Trumpet player Alan Rubin was recruited to join the Blues Brothers after backing up John Belushi and Dan Aykroyd in the "Saturday Night Live" television skits that spawned the band in the late 1970s.
One of many gifted session musicians in the group, Rubin became known for his movie portrayal of head waiter Mr. Fabulous in 1980's "The Blues Brothers" and a 1998 sequel.
Rubin died Wednesday of lung cancer at Memorial Sloan-Kettering Cancer Center in New York City, said his wife, Mary Moreno Rubin. He was 68.
He was a premier New York City session musician who was "sought out for his expertise in playing every style of music — from classical to jazz to blues to rock and disco — authentically and artistically," the Original Blues Brothers Band said in a statement.
When asked about his professional biography, Rubin liked to say: "Been everywhere, played with everyone."
Born Feb. 11, 1943, in New York City, Rubin took up the trumpet when he was about 10 and entered the Juilliard School at 17.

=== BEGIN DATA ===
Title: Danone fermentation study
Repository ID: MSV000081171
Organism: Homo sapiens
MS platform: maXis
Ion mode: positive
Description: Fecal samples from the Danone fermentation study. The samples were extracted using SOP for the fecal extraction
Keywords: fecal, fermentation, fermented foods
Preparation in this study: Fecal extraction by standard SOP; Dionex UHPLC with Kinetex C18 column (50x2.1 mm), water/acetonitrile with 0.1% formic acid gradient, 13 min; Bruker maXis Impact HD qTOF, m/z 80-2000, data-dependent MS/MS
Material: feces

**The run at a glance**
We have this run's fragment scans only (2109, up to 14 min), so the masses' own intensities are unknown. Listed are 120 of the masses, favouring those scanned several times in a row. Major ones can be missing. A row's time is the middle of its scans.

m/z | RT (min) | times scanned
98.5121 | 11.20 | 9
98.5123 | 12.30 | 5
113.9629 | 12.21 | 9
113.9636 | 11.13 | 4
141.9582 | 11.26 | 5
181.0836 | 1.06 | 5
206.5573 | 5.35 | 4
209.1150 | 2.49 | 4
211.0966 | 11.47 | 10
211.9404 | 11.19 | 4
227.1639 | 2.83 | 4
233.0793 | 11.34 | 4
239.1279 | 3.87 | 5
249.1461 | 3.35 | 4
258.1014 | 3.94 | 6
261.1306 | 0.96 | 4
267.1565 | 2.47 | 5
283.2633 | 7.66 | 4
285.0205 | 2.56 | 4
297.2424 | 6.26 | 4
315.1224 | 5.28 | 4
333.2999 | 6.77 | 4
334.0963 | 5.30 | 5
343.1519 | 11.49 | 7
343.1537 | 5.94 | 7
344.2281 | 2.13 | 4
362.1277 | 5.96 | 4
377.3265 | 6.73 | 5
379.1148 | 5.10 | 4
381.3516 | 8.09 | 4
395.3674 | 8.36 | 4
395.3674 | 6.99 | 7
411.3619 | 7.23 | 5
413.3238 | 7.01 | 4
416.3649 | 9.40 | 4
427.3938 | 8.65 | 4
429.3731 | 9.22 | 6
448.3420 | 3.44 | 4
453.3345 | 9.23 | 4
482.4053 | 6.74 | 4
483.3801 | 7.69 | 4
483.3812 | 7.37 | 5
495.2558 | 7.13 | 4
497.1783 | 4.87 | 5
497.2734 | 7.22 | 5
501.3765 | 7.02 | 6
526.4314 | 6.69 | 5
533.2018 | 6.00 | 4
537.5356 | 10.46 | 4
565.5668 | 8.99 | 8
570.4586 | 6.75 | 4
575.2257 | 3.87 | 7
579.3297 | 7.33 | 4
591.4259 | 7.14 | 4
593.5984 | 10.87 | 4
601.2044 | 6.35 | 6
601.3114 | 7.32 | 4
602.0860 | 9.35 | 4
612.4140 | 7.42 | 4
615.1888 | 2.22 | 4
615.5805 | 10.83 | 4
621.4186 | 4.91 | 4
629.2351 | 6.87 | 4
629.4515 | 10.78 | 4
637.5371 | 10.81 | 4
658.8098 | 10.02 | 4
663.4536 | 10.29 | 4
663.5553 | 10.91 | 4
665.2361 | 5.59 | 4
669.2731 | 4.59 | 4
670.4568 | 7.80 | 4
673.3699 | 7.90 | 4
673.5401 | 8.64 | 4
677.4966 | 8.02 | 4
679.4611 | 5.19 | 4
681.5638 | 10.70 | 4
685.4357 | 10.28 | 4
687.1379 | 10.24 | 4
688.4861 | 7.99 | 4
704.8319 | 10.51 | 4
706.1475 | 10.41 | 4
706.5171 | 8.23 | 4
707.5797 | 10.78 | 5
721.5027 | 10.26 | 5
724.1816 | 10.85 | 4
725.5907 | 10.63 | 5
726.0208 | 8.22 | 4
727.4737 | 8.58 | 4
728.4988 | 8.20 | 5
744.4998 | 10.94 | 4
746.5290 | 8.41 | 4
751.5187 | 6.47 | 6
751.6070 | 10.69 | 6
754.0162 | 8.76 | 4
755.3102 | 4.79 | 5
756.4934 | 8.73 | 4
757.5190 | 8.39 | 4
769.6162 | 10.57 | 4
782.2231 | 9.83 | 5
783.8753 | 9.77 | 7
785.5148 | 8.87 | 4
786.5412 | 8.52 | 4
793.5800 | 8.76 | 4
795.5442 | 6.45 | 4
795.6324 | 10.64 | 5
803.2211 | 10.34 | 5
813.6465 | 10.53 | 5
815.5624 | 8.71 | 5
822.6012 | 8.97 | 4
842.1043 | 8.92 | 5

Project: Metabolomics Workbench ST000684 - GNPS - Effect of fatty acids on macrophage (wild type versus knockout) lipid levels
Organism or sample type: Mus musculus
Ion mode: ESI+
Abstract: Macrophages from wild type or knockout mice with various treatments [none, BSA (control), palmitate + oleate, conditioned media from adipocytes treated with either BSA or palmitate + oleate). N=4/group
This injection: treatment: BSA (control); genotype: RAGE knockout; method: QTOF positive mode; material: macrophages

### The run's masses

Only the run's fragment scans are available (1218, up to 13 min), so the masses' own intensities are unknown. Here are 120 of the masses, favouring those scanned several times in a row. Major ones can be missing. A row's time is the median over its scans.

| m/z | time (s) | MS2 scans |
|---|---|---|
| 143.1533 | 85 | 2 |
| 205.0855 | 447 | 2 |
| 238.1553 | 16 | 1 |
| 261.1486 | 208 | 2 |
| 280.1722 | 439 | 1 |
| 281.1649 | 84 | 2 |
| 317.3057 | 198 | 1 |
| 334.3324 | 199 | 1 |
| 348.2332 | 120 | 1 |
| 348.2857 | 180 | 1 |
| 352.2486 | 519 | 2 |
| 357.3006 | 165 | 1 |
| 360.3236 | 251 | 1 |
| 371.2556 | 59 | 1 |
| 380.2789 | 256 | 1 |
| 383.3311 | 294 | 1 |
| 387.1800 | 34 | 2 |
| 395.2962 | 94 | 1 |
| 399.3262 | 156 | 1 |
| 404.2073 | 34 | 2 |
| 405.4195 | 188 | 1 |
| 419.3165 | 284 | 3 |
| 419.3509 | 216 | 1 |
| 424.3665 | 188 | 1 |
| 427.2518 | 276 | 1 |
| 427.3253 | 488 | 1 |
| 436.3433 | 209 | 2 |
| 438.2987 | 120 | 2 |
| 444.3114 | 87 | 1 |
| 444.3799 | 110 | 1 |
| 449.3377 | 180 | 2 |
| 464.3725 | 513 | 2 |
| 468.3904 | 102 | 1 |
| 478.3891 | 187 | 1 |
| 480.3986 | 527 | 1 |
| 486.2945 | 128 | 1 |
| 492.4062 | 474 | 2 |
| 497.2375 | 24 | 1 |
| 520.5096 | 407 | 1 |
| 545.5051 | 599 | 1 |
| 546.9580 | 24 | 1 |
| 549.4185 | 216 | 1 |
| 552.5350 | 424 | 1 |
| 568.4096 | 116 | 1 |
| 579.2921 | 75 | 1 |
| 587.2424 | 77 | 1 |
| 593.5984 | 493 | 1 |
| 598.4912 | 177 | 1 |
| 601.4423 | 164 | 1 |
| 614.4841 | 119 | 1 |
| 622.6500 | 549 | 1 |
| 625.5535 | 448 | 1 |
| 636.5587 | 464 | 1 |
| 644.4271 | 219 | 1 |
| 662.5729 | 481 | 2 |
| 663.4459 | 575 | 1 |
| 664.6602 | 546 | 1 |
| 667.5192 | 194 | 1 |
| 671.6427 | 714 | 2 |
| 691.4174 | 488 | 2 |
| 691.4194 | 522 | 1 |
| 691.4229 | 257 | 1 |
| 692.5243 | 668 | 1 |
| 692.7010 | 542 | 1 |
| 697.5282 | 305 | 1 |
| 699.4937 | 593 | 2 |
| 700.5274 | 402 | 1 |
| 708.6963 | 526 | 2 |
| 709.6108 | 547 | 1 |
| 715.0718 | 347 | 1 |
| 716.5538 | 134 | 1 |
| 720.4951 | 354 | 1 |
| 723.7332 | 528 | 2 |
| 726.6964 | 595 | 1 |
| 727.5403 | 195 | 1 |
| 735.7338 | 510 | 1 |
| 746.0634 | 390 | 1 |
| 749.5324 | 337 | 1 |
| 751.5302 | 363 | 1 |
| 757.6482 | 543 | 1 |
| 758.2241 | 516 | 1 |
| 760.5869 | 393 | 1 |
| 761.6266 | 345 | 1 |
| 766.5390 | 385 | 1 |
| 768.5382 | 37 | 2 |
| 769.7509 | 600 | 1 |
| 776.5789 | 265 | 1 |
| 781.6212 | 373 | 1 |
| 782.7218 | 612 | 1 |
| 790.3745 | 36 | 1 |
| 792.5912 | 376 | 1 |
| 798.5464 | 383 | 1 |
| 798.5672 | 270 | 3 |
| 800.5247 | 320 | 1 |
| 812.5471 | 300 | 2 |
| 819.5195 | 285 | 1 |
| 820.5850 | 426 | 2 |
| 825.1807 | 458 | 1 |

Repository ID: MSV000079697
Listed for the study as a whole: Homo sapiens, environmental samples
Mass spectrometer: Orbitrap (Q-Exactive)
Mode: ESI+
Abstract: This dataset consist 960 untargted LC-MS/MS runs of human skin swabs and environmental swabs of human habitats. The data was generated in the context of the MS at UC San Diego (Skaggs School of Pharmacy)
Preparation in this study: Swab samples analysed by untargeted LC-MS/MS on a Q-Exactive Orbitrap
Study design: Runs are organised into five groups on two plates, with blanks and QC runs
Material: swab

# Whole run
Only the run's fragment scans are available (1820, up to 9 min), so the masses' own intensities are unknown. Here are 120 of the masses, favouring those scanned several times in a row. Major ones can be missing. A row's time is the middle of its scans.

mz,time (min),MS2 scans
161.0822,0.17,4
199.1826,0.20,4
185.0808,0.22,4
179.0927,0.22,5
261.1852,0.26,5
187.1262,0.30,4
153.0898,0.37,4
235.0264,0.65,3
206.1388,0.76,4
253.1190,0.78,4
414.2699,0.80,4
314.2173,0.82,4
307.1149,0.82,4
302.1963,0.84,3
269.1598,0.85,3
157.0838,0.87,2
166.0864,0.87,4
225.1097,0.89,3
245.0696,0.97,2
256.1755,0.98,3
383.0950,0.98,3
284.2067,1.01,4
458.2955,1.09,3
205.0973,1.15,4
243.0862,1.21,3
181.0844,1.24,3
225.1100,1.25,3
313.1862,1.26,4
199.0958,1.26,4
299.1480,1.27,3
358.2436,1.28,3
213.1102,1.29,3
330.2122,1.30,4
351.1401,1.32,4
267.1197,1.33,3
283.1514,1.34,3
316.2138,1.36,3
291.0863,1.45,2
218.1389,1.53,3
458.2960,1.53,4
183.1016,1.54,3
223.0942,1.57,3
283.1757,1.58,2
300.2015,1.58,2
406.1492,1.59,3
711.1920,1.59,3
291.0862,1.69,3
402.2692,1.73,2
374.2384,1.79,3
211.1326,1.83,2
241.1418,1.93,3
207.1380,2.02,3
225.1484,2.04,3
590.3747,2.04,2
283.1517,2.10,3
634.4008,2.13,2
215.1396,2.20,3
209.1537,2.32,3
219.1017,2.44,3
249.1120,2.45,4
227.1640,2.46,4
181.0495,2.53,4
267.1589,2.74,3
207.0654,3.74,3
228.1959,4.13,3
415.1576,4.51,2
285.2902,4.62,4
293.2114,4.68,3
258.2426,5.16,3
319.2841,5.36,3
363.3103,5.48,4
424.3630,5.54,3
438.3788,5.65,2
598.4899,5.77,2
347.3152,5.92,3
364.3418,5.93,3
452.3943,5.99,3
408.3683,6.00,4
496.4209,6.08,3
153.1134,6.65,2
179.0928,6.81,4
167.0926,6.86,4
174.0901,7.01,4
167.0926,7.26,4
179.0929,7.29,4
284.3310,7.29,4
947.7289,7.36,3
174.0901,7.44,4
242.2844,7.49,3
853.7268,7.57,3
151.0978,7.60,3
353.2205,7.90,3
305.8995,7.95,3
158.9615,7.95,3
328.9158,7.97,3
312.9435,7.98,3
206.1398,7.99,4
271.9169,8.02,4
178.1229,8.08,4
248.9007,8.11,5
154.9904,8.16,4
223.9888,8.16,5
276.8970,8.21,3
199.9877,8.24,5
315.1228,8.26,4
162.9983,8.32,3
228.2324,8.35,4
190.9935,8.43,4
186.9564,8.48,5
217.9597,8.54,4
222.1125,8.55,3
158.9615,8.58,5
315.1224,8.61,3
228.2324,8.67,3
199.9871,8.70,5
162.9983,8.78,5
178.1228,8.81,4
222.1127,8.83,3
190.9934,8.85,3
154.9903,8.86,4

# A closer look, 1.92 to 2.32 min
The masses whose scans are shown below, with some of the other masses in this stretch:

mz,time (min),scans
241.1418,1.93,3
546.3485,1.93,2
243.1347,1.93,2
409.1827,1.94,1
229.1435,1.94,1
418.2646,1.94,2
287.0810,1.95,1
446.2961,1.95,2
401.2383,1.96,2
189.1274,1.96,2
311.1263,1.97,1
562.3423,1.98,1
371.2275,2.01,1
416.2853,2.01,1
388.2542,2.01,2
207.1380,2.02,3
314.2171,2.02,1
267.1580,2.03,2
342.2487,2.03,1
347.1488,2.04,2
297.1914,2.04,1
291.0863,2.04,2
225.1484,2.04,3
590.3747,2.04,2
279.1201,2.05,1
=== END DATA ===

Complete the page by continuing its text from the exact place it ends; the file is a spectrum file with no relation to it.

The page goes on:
At 20, he dropped out of Juilliard to go on the road with singer Robert Goulet.
Rubin would go on to record and perform with Frank Sinatra, Duke Ellington, Blood Sweat & Tears, Aerosmith, Paul Simon, James Taylor, Billy Joel, the Rolling Stones and Eric Clapton, among many others, his wife said.
Since 1988, Rubin had performed with the Original Blues Brothers, a reconfigured version of the band, which had stopped performing after Belushi died in 1982.
In the first Blues Brothers film Rubin's Mr. Fabulous is a horn player turned maitre d' when Belushi and Aykroyd comically storm the restaurant to get him to rejoin the band.
While making the movie in Los Angeles, Rubin bought a Mercedes-Benz 300SL sports car. As recounted in the 2005 book "Jazz Anecdotes," he was sharing photographs of it in a recording session when the record producer said, "You own that car? But you're only a trumpet player!"
The quick-witted Rubin replied: "Yeah, but I play flugelhorn too."
In addition to his wife, Rubin is survived by his sister, Sharyn Soleimani, of New York City, and his brother, Marshall, of Los Angeles.Copyright © 2014, The Baltimore Sun